• Terry

    I regularly trim my tweet and blog list. I already know who really interests me as far as bloggers go and I learn a variety of things from each one. Some teach me about writing , some about creating a story, some about making (or not) money..etc. As for tweets they are skimmed and I really should trim my tweet buddies even further. In the end I look for writing that touches the meaning and purpose in me, sometimes nudging a chuckle out and rare prose that could possibly change the world. I suppose the straw is my weapon of choice.

  • Terry Del Percio

    I found your ideas to be very substantive and important. There is a real parallel to Zen thinking (in my opinion). Have you ever thought of your ideas in this way? Silence is a wonderfully enriching place to reside sometimes in order to hear one’s inner wisdom more clearly. Thanks for reminding us that information overload often does an injustice to us all.

    Terry Del Percio

  • Scott Young


    I don’t see a problem with my argument. If you read only blogs and tweets, you miss longer, more complex arguments than books. My claim is that shorter byte-sized information, when consumed to overabundance, tend to push out longer, more patience-requiring forms of media.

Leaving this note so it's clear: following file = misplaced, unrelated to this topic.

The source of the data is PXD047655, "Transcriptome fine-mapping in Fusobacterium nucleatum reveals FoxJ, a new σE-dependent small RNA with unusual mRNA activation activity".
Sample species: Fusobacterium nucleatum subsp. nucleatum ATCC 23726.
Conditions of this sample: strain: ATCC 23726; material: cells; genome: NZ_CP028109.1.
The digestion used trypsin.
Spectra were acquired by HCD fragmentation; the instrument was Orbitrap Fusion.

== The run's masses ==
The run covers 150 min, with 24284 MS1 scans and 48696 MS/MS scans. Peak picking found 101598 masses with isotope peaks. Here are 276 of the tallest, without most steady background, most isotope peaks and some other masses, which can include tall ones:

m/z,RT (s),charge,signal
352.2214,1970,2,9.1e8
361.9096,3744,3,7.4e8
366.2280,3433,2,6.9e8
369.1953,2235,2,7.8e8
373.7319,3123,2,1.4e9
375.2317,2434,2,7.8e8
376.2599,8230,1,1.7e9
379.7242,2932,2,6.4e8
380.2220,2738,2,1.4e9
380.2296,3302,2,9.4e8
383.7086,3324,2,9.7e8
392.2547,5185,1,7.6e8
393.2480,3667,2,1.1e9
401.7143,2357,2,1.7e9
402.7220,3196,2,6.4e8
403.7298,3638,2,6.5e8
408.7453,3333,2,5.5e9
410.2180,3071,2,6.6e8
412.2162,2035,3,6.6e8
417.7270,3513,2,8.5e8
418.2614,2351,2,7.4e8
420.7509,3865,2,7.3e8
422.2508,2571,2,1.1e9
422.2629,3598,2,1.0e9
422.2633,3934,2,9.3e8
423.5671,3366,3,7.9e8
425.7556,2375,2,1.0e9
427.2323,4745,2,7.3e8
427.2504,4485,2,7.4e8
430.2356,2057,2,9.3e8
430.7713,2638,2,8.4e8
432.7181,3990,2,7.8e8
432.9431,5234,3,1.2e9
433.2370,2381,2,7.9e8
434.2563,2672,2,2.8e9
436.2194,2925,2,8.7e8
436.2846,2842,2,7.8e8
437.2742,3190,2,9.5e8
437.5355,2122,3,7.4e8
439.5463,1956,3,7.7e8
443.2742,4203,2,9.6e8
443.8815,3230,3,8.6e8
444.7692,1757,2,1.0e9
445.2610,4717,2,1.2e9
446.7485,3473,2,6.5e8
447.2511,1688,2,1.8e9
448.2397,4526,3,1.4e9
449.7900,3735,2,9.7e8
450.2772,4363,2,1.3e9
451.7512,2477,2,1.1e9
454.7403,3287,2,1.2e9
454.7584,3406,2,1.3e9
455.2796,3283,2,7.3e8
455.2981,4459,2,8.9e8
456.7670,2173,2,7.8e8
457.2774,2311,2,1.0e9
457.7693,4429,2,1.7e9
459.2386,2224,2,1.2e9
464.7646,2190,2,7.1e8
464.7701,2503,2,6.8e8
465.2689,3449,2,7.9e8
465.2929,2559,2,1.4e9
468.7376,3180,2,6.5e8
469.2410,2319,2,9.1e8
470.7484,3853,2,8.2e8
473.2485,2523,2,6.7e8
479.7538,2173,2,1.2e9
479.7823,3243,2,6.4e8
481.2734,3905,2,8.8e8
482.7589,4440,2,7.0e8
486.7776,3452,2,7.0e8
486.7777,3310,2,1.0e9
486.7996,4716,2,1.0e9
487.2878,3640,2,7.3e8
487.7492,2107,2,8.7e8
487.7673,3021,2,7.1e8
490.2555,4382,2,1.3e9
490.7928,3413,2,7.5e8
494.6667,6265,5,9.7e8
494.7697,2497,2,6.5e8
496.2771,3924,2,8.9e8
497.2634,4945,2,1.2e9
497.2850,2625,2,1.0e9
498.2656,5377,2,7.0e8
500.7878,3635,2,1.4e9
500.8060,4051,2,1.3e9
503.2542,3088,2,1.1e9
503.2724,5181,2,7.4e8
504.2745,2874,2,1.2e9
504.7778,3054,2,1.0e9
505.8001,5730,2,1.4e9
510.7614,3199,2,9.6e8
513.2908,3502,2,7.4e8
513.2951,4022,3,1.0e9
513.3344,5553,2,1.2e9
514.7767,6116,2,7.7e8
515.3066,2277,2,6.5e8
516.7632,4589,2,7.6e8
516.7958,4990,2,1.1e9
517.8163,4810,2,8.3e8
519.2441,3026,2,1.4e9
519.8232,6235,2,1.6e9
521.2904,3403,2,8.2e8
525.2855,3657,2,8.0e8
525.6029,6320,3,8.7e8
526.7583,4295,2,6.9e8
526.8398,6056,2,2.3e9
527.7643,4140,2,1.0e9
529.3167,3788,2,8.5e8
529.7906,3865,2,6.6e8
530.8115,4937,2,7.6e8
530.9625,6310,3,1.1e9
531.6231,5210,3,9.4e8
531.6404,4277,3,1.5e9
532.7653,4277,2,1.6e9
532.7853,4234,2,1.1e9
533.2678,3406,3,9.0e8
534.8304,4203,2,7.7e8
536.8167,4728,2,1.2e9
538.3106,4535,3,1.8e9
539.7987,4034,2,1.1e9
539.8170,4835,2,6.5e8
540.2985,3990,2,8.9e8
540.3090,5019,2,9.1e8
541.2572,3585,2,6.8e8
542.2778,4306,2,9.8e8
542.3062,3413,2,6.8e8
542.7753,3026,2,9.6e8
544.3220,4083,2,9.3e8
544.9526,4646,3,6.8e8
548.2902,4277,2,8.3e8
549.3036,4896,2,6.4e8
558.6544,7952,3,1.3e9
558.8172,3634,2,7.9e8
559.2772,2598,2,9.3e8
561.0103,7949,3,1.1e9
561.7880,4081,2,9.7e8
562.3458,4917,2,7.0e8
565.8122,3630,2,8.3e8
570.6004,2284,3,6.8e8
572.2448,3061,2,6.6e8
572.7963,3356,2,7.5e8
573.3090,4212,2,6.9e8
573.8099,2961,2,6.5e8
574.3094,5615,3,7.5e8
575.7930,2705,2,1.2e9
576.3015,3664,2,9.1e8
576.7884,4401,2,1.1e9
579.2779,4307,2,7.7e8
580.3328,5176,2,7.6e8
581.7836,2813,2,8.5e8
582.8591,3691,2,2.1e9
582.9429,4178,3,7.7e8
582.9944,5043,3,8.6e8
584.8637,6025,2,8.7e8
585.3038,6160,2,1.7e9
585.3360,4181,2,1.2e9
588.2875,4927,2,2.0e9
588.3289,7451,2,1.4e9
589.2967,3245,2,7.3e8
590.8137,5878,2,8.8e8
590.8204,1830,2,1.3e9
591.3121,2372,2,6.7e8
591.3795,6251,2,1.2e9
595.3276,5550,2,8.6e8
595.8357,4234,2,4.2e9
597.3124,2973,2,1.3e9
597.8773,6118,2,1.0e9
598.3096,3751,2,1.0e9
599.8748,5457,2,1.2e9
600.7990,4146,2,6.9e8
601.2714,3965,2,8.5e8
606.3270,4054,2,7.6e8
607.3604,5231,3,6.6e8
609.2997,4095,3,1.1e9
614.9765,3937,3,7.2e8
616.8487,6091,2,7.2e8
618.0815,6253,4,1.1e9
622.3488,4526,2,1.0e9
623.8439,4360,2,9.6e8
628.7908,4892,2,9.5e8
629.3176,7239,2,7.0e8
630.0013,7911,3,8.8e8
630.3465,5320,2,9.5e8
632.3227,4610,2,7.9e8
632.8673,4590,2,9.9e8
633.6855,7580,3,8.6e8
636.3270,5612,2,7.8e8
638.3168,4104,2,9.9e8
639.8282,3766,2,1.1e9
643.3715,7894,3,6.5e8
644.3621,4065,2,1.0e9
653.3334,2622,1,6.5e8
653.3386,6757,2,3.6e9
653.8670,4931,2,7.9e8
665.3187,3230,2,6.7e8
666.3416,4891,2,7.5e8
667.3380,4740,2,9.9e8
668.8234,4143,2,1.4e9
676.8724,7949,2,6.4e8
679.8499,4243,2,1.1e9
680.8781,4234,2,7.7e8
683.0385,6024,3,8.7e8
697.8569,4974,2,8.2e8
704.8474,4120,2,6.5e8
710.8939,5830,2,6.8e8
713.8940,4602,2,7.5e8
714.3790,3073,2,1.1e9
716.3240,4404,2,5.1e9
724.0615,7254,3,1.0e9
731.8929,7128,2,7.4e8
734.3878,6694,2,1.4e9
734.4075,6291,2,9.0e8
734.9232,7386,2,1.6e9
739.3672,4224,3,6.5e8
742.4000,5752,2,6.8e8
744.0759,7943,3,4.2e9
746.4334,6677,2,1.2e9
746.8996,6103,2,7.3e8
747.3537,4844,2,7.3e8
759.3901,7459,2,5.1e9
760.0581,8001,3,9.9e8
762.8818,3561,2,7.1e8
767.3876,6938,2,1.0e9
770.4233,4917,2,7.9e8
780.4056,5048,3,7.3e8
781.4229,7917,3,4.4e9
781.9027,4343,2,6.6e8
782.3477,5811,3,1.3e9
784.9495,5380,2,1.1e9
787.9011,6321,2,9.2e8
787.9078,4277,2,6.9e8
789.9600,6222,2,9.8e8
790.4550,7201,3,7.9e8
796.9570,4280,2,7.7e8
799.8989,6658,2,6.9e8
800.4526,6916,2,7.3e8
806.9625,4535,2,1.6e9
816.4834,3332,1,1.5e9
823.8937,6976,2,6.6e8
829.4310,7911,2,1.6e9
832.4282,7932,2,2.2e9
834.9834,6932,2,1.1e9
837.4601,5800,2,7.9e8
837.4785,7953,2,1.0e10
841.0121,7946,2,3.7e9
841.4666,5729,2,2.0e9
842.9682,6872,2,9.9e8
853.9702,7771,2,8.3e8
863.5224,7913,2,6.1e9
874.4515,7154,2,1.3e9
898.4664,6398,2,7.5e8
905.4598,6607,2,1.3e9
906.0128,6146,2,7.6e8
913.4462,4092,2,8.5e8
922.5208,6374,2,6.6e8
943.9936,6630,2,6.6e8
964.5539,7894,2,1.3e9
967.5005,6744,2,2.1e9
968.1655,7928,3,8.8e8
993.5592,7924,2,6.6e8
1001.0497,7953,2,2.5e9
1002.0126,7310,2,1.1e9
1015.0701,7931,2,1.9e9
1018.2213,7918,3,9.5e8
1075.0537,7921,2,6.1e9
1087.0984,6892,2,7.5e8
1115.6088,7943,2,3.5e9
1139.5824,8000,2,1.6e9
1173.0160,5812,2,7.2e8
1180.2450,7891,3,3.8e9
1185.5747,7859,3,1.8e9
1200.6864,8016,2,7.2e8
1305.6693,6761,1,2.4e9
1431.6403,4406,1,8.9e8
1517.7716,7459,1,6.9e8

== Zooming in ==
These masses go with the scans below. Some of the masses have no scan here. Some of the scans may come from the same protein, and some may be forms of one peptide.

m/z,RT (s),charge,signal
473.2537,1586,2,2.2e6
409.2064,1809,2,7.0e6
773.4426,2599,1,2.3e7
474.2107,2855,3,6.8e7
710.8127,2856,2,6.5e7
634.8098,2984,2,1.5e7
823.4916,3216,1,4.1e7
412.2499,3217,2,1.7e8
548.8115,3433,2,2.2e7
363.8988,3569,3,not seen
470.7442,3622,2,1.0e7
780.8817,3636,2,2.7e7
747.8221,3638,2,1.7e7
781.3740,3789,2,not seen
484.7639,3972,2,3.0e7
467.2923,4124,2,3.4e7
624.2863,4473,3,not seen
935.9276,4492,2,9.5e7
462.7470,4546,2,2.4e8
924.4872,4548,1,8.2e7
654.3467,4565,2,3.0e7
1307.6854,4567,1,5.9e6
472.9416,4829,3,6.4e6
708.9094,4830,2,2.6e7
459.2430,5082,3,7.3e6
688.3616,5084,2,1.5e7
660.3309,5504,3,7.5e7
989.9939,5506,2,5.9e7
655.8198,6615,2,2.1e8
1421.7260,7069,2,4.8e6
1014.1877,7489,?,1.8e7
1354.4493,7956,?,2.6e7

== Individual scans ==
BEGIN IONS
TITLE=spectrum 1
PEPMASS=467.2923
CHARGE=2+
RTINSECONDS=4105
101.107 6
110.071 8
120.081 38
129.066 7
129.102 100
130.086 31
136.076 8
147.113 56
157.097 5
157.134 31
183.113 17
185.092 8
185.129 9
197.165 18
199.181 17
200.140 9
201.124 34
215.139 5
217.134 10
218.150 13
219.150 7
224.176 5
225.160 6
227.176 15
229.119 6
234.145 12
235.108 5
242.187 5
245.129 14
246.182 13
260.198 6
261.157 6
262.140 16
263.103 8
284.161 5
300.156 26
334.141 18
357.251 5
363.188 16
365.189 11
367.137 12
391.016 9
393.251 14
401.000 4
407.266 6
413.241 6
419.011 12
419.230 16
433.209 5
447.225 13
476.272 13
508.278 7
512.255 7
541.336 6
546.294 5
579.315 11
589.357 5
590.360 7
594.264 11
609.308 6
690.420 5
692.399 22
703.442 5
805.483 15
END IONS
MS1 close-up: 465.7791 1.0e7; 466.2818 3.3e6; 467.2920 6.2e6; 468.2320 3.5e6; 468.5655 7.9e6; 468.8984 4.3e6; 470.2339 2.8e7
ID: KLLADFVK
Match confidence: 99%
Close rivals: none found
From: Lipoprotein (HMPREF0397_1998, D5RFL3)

• Michele Nicholls

    This discussion reminds me of another similar one – ‘Pop music trains you to only listen to simplistic, brief sound bites of music, if you like pop music, you’re not intelligent enough to understand classical, you don’t have the mental discipline’
    Personally, I think they’re both specious. My own musical tastes range from opera, concertos, through Folk music and pop to heavy metal rock, and my choice of reading is similarly varied, and I don’t believe myself to be atypical. We all have different capabilities to absorb information in different ways – my husband, for instance is a much more kinetic & visual learner, who struggles with reading, while I ‘hoover’ up books and almost any wordy material I can get my hands on!
    I think this is about personal choice, as is the amount of information we want to collect in any given area, self discipline means different things to different people. Personally I’m neither a simple sipper nor a waterfall person, I do the waterfall thing on a new subject, till I learn who speaks my language, then I drink greedily from that particular fountain! Thank you for this refreshing fountain, Scott ;o)